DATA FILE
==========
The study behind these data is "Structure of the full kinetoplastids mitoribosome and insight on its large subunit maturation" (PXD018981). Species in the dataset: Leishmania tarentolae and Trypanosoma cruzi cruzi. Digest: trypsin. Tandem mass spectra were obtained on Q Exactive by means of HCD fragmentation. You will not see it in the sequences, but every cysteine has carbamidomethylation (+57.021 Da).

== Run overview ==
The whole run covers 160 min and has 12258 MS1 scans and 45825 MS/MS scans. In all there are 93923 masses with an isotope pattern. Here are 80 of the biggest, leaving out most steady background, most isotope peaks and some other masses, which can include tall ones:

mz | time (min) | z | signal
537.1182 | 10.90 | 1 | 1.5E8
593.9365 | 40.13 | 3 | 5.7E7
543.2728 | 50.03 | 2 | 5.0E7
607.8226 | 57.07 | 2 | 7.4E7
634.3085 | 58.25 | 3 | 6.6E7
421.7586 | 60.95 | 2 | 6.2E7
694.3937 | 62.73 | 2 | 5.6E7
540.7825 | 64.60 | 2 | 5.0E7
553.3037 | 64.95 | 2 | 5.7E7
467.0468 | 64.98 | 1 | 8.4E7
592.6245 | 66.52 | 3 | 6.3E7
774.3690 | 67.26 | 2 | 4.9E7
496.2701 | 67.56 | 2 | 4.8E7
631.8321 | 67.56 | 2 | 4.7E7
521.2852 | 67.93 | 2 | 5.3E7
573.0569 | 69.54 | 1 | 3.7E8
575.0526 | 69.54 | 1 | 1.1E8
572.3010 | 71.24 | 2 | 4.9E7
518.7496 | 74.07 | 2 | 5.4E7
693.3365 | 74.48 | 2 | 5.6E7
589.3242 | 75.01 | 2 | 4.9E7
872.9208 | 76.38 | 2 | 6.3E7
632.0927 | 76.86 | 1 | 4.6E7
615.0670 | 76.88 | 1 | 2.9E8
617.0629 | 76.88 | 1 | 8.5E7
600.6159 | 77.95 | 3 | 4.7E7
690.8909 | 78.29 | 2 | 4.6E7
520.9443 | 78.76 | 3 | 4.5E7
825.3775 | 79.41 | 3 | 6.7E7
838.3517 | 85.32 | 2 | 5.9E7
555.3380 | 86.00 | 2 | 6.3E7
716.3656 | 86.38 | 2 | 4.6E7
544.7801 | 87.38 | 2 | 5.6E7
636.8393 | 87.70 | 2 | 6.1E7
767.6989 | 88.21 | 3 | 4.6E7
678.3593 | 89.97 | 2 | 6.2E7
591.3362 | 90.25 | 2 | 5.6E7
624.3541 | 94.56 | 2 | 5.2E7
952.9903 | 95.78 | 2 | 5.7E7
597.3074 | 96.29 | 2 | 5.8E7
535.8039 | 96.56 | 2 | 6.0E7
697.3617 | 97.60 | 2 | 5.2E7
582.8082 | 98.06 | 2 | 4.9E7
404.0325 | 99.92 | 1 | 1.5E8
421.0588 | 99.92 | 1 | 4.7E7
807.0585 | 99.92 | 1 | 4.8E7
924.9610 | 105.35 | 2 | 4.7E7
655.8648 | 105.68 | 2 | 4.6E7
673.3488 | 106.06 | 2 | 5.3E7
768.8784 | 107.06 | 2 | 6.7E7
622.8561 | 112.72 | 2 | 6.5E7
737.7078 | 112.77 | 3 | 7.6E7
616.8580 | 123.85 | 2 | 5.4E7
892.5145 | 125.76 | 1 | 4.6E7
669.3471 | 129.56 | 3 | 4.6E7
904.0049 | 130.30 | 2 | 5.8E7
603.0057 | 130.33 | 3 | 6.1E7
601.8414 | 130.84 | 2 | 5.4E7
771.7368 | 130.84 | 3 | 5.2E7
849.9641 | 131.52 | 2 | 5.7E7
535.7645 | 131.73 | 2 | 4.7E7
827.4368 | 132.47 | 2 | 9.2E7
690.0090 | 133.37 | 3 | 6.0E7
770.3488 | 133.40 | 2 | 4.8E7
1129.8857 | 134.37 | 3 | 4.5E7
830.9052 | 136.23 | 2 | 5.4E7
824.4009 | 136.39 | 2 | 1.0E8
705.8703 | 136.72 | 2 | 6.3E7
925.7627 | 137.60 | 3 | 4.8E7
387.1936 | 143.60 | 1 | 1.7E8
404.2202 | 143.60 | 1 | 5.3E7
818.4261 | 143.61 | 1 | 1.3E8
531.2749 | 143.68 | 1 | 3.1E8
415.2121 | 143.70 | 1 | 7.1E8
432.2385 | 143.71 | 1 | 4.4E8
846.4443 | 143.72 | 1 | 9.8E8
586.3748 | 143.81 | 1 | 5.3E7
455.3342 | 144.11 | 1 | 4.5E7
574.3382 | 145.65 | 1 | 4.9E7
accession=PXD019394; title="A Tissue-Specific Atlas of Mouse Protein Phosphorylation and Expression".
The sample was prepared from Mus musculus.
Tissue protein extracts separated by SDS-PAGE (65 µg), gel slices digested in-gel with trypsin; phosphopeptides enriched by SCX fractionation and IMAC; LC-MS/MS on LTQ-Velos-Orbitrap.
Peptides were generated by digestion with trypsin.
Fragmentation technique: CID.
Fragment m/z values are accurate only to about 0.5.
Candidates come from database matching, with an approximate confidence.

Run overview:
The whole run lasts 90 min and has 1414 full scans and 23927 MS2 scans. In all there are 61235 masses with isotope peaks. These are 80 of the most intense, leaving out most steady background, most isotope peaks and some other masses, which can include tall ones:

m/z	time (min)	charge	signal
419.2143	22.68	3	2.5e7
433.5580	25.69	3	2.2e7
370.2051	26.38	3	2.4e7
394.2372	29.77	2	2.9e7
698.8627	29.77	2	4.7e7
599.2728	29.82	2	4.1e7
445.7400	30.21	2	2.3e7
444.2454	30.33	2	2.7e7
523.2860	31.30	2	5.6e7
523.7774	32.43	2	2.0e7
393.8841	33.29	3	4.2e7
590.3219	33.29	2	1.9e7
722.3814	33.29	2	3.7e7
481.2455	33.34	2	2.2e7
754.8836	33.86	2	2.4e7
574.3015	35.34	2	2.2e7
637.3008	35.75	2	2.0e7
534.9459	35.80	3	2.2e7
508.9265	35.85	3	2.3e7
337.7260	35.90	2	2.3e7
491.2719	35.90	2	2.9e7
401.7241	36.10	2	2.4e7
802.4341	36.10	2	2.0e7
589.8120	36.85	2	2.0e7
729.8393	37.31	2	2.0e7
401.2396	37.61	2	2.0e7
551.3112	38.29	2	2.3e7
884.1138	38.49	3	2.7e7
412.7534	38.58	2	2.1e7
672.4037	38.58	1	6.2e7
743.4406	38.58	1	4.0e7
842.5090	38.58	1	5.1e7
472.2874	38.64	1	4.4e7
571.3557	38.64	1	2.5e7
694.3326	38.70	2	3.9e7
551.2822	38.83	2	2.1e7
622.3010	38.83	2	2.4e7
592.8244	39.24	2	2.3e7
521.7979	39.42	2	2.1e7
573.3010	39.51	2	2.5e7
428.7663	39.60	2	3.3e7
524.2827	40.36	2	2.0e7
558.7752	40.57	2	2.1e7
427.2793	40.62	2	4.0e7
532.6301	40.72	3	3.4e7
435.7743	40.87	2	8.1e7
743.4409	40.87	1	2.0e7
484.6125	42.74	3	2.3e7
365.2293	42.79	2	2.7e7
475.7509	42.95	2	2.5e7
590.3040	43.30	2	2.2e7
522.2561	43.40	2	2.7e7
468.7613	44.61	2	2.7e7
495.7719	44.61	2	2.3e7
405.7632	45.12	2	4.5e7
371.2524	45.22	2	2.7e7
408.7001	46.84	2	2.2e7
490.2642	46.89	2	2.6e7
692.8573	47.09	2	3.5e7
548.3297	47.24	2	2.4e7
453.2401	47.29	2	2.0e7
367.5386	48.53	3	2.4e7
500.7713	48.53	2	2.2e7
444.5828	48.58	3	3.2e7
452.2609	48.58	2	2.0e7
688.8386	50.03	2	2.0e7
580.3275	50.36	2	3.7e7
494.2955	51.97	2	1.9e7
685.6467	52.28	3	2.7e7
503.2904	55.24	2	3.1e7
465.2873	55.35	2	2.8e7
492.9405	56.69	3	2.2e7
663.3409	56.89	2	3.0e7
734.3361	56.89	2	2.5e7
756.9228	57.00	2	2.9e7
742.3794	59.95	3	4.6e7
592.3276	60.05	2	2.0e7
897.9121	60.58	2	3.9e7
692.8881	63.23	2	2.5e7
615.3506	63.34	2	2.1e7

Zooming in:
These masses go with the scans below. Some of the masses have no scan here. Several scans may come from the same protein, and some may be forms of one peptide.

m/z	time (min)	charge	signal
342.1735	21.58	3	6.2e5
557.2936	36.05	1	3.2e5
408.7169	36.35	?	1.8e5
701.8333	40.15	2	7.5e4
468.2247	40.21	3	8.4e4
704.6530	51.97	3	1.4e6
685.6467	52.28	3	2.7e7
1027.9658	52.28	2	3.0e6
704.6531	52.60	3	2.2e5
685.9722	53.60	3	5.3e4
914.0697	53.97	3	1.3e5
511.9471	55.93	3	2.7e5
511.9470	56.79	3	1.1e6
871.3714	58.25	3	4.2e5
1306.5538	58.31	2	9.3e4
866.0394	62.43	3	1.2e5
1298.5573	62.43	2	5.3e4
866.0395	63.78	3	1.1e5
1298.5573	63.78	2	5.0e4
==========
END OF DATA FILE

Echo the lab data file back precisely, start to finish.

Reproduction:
The study behind these data is "Structure of the full kinetoplastids mitoribosome and insight on its large subunit maturation" (PXD018981). Species in the dataset: Leishmania tarentolae and Trypanosoma cruzi cruzi. Digest: trypsin. Tandem mass spectra were obtained on Q Exactive by means of HCD fragmentation. You will not see it in the sequences, but every cysteine has carbamidomethylation (+57.021 Da).

== Run overview ==
The whole run covers 160 min and has 12258 MS1 scans and 45825 MS/MS scans. In all there are 93923 masses with an isotope pattern. Here are 80 of the biggest, leaving out most steady background, most isotope peaks and some other masses, which can include tall ones:

mz | time (min) | z | signal
537.1182 | 10.90 | 1 | 1.5E8
593.9365 | 40.13 | 3 | 5.7E7
543.2728 | 50.03 | 2 | 5.0E7
607.8226 | 57.07 | 2 | 7.4E7
634.3085 | 58.25 | 3 | 6.6E7
421.7586 | 60.95 | 2 | 6.2E7
694.3937 | 62.73 | 2 | 5.6E7
540.7825 | 64.60 | 2 | 5.0E7
553.3037 | 64.95 | 2 | 5.7E7
467.0468 | 64.98 | 1 | 8.4E7
592.6245 | 66.52 | 3 | 6.3E7
774.3690 | 67.26 | 2 | 4.9E7
496.2701 | 67.56 | 2 | 4.8E7
631.8321 | 67.56 | 2 | 4.7E7
521.2852 | 67.93 | 2 | 5.3E7
573.0569 | 69.54 | 1 | 3.7E8
575.0526 | 69.54 | 1 | 1.1E8
572.3010 | 71.24 | 2 | 4.9E7
518.7496 | 74.07 | 2 | 5.4E7
693.3365 | 74.48 | 2 | 5.6E7
589.3242 | 75.01 | 2 | 4.9E7
872.9208 | 76.38 | 2 | 6.3E7
632.0927 | 76.86 | 1 | 4.6E7
615.0670 | 76.88 | 1 | 2.9E8
617.0629 | 76.88 | 1 | 8.5E7
600.6159 | 77.95 | 3 | 4.7E7
690.8909 | 78.29 | 2 | 4.6E7
520.9443 | 78.76 | 3 | 4.5E7
825.3775 | 79.41 | 3 | 6.7E7
838.3517 | 85.32 | 2 | 5.9E7
555.3380 | 86.00 | 2 | 6.3E7
716.3656 | 86.38 | 2 | 4.6E7
544.7801 | 87.38 | 2 | 5.6E7
636.8393 | 87.70 | 2 | 6.1E7
767.6989 | 88.21 | 3 | 4.6E7
678.3593 | 89.97 | 2 | 6.2E7
591.3362 | 90.25 | 2 | 5.6E7
624.3541 | 94.56 | 2 | 5.2E7
952.9903 | 95.78 | 2 | 5.7E7
597.3074 | 96.29 | 2 | 5.8E7
535.8039 | 96.56 | 2 | 6.0E7
697.3617 | 97.60 | 2 | 5.2E7
582.8082 | 98.06 | 2 | 4.9E7
404.0325 | 99.92 | 1 | 1.5E8
421.0588 | 99.92 | 1 | 4.7E7
807.0585 | 99.92 | 1 | 4.8E7
924.9610 | 105.35 | 2 | 4.7E7
655.8648 | 105.68 | 2 | 4.6E7
673.3488 | 106.06 | 2 | 5.3E7
768.8784 | 107.06 | 2 | 6.7E7
622.8561 | 112.72 | 2 | 6.5E7
737.7078 | 112.77 | 3 | 7.6E7
616.8580 | 123.85 | 2 | 5.4E7
892.5145 | 125.76 | 1 | 4.6E7
669.3471 | 129.56 | 3 | 4.6E7
904.0049 | 130.30 | 2 | 5.8E7
603.0057 | 130.33 | 3 | 6.1E7
601.8414 | 130.84 | 2 | 5.4E7
771.7368 | 130.84 | 3 | 5.2E7
849.9641 | 131.52 | 2 | 5.7E7
535.7645 | 131.73 | 2 | 4.7E7
827.4368 | 132.47 | 2 | 9.2E7
690.0090 | 133.37 | 3 | 6.0E7
770.3488 | 133.40 | 2 | 4.8E7
1129.8857 | 134.37 | 3 | 4.5E7
830.9052 | 136.23 | 2 | 5.4E7
824.4009 | 136.39 | 2 | 1.0E8
705.8703 | 136.72 | 2 | 6.3E7
925.7627 | 137.60 | 3 | 4.8E7
387.1936 | 143.60 | 1 | 1.7E8
404.2202 | 143.60 | 1 | 5.3E7
818.4261 | 143.61 | 1 | 1.3E8
531.2749 | 143.68 | 1 | 3.1E8
415.2121 | 143.70 | 1 | 7.1E8
432.2385 | 143.71 | 1 | 4.4E8
846.4443 | 143.72 | 1 | 9.8E8
586.3748 | 143.81 | 1 | 5.3E7
455.3342 | 144.11 | 1 | 4.5E7
574.3382 | 145.65 | 1 | 4.9E7
accession=PXD019394; title="A Tissue-Specific Atlas of Mouse Protein Phosphorylation and Expression".
The sample was prepared from Mus musculus.
Tissue protein extracts separated by SDS-PAGE (65 µg), gel slices digested in-gel with trypsin; phosphopeptides enriched by SCX fractionation and IMAC; LC-MS/MS on LTQ-Velos-Orbitrap.
Peptides were generated by digestion with trypsin.
Fragmentation technique: CID.
Fragment m/z values are accurate only to about 0.5.
Candidates come from database matching, with an approximate confidence.

Run overview:
The whole run lasts 90 min and has 1414 full scans and 23927 MS2 scans. In all there are 61235 masses with isotope peaks. These are 80 of the most intense, leaving out most steady background, most isotope peaks and some other masses, which can include tall ones:

m/z	time (min)	charge	signal
419.2143	22.68	3	2.5e7
433.5580	25.69	3	2.2e7
370.2051	26.38	3	2.4e7
394.2372	29.77	2	2.9e7
698.8627	29.77	2	4.7e7
599.2728	29.82	2	4.1e7
445.7400	30.21	2	2.3e7
444.2454	30.33	2	2.7e7
523.2860	31.30	2	5.6e7
523.7774	32.43	2	2.0e7
393.8841	33.29	3	4.2e7
590.3219	33.29	2	1.9e7
722.3814	33.29	2	3.7e7
481.2455	33.34	2	2.2e7
754.8836	33.86	2	2.4e7
574.3015	35.34	2	2.2e7
637.3008	35.75	2	2.0e7
534.9459	35.80	3	2.2e7
508.9265	35.85	3	2.3e7
337.7260	35.90	2	2.3e7
491.2719	35.90	2	2.9e7
401.7241	36.10	2	2.4e7
802.4341	36.10	2	2.0e7
589.8120	36.85	2	2.0e7
729.8393	37.31	2	2.0e7
401.2396	37.61	2	2.0e7
551.3112	38.29	2	2.3e7
884.1138	38.49	3	2.7e7
412.7534	38.58	2	2.1e7
672.4037	38.58	1	6.2e7
743.4406	38.58	1	4.0e7
842.5090	38.58	1	5.1e7
472.2874	38.64	1	4.4e7
571.3557	38.64	1	2.5e7
694.3326	38.70	2	3.9e7
551.2822	38.83	2	2.1e7
622.3010	38.83	2	2.4e7
592.8244	39.24	2	2.3e7
521.7979	39.42	2	2.1e7
573.3010	39.51	2	2.5e7
428.7663	39.60	2	3.3e7
524.2827	40.36	2	2.0e7
558.7752	40.57	2	2.1e7
427.2793	40.62	2	4.0e7
532.6301	40.72	3	3.4e7
435.7743	40.87	2	8.1e7
743.4409	40.87	1	2.0e7
484.6125	42.74	3	2.3e7
365.2293	42.79	2	2.7e7
475.7509	42.95	2	2.5e7
590.3040	43.30	2	2.2e7
522.2561	43.40	2	2.7e7
468.7613	44.61	2	2.7e7
495.7719	44.61	2	2.3e7
405.7632	45.12	2	4.5e7
371.2524	45.22	2	2.7e7
408.7001	46.84	2	2.2e7
490.2642	46.89	2	2.6e7
692.8573	47.09	2	3.5e7
548.3297	47.24	2	2.4e7
453.2401	47.29	2	2.0e7
367.5386	48.53	3	2.4e7
500.7713	48.53	2	2.2e7
444.5828	48.58	3	3.2e7
452.2609	48.58	2	2.0e7
688.8386	50.03	2	2.0e7
580.3275	50.36	2	3.7e7
494.2955	51.97	2	1.9e7
685.6467	52.28	3	2.7e7
503.2904	55.24	2	3.1e7
465.2873	55.35	2	2.8e7
492.9405	56.69	3	2.2e7
663.3409	56.89	2	3.0e7
734.3361	56.89	2	2.5e7
756.9228	57.00	2	2.9e7
742.3794	59.95	3	4.6e7
592.3276	60.05	2	2.0e7
897.9121	60.58	2	3.9e7
692.8881	63.23	2	2.5e7
615.3506	63.34	2	2.1e7

Zooming in:
These masses go with the scans below. Some of the masses have no scan here. Several scans may come from the same protein, and some may be forms of one peptide.

m/z	time (min)	charge	signal
342.1735	21.58	3	6.2e5
557.2936	36.05	1	3.2e5
408.7169	36.35	?	1.8e5
701.8333	40.15	2	7.5e4
468.2247	40.21	3	8.4e4
704.6530	51.97	3	1.4e6
685.6467	52.28	3	2.7e7
1027.9658	52.28	2	3.0e6
704.6531	52.60	3	2.2e5
685.9722	53.60	3	5.3e4
914.0697	53.97	3	1.3e5
511.9471	55.93	3	2.7e5
511.9470	56.79	3	1.1e6
871.3714	58.25	3	4.2e5
1306.5538	58.31	2	9.3e4
866.0394	62.43	3	1.2e5
1298.5573	62.43	2	5.3e4
866.0395	63.78	3	1.1e5
1298.5573	63.78	2	5.0e4